What does Leto say, Piter?
PITER DE VRIES
Vendetta, he says, using the ancient tongue. The art of kanly is still alive in the Universe. He does not wish to meet or speak with you.
In the hope that we can begin this conversation without controversy, I propose that we simply stipulate that Chicago Fire manager Velko Paunovic is kind of a madman, accept it, and move on, the way one would with an arm’s-length relative.
Let’s not get hung up on that. It’s a simple matter of observation. On gamedays, Velko is an emotional powderkeg, eyes bulging, flamethrowers for arms, powered by a seemingly infinite store of high-octane rage. He communicates with expressions that run the gamut from I’m F--king Furious to I Killed Them All But It Was Empty As My Bloodlust Remains. So let’s just say this up front and get it out of the way - Velko’s Uncle Jimmy, back from the war but just wrong; he’s crazy, but he’s our crazy, and so pass the relish and don’t mention the war.
Unfortunately, sometimes the phantasms that imperil that uncle impinge upon our ability to just hang with it. Uncle Jimmy has a couple drinks, throws around some slurs and some punches - ok, Jimmy, settle down now. Uncle Jimmy pulls a weapon and orders his niece’s new boyfriend to leave the state - it’s time for a talk about Jimmy.
I’d propose that the Chicago Fire are, whether they know it or not, in this latter place with Velko - his vendettas and the animus that drives them have gone beyond inconveniences the club can ignore.
Velko’s vendettas happen in public
Every season, Paunovic manufactures a conflict with a leading talent on the roster - in 2016 it was Sean Johnson, in 2017 David Accam; this year’s target remains uncertain. There is nothing subtle about the process, which happens almost entirely in public and seems designed to unsettle a confident player. It starts with oddly against-the-grain comments about the player’s ability, picking hard at the weaknesses of a player who is obviously the best in his position on the roster. It will proceed to benching the player, putting the player up for sale, and moving the player on.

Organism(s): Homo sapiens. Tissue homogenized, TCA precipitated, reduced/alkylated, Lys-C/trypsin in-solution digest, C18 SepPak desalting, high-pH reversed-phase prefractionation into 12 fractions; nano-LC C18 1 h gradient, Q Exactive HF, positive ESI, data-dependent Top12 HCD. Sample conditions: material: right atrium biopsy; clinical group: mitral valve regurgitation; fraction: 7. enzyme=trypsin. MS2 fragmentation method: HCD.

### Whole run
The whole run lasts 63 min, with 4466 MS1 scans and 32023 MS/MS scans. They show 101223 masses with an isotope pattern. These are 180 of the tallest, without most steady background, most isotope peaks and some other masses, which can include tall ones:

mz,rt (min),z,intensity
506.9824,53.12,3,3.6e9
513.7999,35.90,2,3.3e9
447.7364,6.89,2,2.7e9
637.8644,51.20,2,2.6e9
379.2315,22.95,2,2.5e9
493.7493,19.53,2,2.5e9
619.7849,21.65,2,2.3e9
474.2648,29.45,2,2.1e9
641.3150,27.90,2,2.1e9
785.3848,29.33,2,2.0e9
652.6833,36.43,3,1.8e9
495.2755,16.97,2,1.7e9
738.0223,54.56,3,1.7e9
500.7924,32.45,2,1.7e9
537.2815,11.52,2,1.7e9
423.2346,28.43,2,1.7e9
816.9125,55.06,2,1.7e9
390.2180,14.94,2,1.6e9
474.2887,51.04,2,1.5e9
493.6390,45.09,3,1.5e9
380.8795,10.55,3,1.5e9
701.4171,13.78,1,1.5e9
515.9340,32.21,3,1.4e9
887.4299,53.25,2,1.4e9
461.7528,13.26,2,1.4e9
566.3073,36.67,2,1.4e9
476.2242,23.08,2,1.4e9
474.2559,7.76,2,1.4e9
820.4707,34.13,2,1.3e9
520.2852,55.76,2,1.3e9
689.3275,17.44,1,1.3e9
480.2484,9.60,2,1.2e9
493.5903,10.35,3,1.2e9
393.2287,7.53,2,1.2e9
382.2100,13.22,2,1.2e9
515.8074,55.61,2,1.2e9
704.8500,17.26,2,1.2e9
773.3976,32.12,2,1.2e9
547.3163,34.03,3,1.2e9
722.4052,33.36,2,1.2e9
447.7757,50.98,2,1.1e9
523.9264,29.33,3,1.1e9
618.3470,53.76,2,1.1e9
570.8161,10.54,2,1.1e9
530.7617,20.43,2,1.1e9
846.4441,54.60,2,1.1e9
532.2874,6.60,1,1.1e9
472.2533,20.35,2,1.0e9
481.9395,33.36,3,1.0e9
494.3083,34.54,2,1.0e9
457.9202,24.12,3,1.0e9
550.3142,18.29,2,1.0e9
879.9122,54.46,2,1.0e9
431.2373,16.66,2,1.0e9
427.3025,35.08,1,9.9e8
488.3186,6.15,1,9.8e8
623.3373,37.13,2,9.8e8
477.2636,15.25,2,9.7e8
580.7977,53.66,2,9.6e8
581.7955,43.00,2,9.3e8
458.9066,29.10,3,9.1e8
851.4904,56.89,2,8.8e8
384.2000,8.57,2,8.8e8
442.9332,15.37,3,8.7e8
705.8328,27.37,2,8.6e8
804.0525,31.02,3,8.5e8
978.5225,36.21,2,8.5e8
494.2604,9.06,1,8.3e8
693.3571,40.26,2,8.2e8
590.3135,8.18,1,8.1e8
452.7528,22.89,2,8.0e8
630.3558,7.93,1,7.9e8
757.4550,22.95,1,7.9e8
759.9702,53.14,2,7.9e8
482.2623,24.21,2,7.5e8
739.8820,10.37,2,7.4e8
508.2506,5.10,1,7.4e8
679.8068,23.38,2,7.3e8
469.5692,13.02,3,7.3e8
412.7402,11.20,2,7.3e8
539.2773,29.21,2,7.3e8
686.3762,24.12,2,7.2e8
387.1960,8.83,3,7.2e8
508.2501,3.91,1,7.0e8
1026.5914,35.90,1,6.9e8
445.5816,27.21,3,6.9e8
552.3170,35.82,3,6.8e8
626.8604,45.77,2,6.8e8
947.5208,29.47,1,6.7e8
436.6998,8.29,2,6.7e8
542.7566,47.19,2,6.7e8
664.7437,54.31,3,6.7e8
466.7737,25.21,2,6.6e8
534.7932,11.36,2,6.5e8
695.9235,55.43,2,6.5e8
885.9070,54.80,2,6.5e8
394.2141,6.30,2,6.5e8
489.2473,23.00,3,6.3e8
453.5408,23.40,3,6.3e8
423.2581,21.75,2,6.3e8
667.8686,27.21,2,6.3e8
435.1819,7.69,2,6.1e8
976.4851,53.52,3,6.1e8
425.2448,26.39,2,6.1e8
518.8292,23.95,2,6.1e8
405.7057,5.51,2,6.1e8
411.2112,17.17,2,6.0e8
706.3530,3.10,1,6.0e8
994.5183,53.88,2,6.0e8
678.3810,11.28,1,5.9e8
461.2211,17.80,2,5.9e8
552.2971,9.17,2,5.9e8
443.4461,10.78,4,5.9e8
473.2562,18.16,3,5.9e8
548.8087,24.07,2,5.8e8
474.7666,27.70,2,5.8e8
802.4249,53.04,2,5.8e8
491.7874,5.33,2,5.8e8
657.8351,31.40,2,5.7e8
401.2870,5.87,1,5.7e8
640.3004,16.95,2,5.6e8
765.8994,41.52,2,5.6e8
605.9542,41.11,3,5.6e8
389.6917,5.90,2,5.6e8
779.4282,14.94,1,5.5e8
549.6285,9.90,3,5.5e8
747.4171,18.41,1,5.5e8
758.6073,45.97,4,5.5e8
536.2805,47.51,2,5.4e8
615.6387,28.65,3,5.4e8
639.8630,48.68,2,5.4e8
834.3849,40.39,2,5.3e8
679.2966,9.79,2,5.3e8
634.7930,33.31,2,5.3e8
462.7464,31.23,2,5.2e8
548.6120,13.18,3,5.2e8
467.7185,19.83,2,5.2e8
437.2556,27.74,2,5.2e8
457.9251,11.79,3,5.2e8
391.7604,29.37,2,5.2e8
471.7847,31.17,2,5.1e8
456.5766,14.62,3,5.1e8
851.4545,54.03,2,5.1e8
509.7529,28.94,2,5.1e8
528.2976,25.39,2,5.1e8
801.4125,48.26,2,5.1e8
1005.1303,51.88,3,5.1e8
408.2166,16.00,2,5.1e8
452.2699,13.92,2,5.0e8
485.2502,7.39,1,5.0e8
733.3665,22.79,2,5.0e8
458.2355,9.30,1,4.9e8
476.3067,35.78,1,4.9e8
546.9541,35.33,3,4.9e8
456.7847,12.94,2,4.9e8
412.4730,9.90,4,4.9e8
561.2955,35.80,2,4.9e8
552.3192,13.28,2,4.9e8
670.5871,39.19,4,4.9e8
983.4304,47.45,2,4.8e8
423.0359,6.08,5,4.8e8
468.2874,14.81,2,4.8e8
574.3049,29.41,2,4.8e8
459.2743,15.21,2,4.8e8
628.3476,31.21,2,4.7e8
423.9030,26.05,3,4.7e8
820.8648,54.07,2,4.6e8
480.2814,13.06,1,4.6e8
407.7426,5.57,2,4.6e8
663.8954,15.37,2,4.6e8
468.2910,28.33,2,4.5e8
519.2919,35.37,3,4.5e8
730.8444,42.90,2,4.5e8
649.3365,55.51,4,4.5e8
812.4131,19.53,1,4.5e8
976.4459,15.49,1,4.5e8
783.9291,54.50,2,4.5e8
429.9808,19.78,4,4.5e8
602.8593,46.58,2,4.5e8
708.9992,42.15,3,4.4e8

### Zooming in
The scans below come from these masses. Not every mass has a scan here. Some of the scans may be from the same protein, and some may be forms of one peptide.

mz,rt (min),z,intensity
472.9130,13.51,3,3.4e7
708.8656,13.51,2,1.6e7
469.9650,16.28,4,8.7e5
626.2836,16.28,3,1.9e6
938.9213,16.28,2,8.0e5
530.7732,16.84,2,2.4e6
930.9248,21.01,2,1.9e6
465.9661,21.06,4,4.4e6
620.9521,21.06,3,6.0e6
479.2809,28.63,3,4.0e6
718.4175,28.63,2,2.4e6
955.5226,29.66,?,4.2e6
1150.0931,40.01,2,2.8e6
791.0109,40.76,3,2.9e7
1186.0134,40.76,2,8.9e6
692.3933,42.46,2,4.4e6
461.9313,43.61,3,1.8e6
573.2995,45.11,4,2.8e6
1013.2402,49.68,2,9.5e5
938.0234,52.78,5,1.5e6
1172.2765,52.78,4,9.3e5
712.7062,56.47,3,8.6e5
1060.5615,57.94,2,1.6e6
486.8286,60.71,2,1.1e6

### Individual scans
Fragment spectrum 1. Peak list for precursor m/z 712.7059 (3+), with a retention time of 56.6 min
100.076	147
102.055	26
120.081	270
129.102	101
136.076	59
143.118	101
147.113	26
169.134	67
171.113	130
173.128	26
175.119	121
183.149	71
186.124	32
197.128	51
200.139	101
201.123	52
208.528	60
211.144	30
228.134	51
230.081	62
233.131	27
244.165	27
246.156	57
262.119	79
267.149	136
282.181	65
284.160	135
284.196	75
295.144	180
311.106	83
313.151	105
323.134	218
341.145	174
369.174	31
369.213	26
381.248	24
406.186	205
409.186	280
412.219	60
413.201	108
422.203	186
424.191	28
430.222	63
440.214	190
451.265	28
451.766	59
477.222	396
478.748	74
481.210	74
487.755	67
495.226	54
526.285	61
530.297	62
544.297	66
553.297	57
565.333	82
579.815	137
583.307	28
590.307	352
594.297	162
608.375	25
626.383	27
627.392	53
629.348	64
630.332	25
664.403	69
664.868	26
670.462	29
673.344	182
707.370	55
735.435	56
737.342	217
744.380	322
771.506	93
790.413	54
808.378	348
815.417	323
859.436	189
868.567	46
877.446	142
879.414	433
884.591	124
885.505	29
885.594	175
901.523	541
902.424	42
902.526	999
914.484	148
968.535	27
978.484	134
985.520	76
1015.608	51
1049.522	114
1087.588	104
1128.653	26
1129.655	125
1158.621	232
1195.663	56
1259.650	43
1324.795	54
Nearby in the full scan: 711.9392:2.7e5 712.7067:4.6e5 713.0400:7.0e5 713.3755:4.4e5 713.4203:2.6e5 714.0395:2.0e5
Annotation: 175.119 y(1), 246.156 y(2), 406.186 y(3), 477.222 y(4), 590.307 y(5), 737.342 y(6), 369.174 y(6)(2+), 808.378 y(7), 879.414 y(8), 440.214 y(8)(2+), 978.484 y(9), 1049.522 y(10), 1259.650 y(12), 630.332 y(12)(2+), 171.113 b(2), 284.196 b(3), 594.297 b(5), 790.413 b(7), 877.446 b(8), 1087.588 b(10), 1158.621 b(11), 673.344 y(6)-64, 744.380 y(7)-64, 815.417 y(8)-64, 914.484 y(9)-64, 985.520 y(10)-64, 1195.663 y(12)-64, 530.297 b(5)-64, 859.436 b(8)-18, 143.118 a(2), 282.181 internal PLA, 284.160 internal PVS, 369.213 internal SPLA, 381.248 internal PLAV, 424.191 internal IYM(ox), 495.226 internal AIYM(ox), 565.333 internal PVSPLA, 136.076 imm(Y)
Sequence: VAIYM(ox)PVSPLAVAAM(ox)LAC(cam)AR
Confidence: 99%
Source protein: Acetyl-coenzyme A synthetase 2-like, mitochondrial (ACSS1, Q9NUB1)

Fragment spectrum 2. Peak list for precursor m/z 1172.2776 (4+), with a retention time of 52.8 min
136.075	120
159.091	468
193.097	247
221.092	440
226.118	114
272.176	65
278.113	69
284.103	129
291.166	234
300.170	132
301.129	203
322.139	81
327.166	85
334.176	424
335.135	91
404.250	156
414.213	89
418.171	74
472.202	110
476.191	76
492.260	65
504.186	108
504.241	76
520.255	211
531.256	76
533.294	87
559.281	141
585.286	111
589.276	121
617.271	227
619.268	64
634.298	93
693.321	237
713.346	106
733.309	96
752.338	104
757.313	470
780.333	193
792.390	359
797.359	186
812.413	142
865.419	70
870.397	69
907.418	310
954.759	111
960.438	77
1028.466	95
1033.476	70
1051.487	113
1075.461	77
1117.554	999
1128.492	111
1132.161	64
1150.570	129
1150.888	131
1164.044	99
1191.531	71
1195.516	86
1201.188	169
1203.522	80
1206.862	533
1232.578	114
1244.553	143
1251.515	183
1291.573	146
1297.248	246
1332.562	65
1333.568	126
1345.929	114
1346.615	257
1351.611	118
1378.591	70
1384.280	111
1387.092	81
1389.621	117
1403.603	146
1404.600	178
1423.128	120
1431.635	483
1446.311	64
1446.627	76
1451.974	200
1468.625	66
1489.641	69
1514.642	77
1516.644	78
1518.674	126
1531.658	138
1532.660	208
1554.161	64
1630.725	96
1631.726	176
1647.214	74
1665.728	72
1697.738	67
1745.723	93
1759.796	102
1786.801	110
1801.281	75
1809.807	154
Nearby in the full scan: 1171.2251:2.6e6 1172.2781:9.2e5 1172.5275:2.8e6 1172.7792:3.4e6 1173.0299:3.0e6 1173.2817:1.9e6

There’s no way for a player to just put their head down and ignore this. If it stopped at griping in the media about prominent players, it would be an oddity the players wave away - but playing time is oxygen for professional footballers. No one consents to be strangled.
The way the Fire have dealt with these conflicts reveals more about their priorities than is comfortable. Both Johnson and Accam wanted to move overseas, and each would have garnered interest - but MLS’ odd rules about transferring players overseas, where the league gets a healthy cut of the transfer fee and only a portion of what’s left can be applied to payroll expenses, means the club can often get more payroll relief by making an all-funny-money deal within the league. In other words, the Fire have consistently treated these star players as assets, not people, once their manager had done his level best to destroy their confidence and reputation; in so doing, they made our conference foes stronger.
The stink of denial about these vendettas hangs over the Chicago roster to this day, as neither Johnson or Accam were ever really replaced - because we didn’t need them, right? Velko said so! The Milkman moved on to NYCFC, where his ‘questionable distribution’ (improved through actual coaching!) is an absolute lynchpin for the most determined possession team in the league, while the Fire have suffered through a selection of B-minus try-hards. Accam’s tactic-shredding pace and trickery have been replaced by draftees and a loan signing, Aleksandr Katai, who just might be this year’s vendetta … yeah.
We’ll never get anywhere if we act like this isn’t happening. Crazy Uncle Velko needs some minding.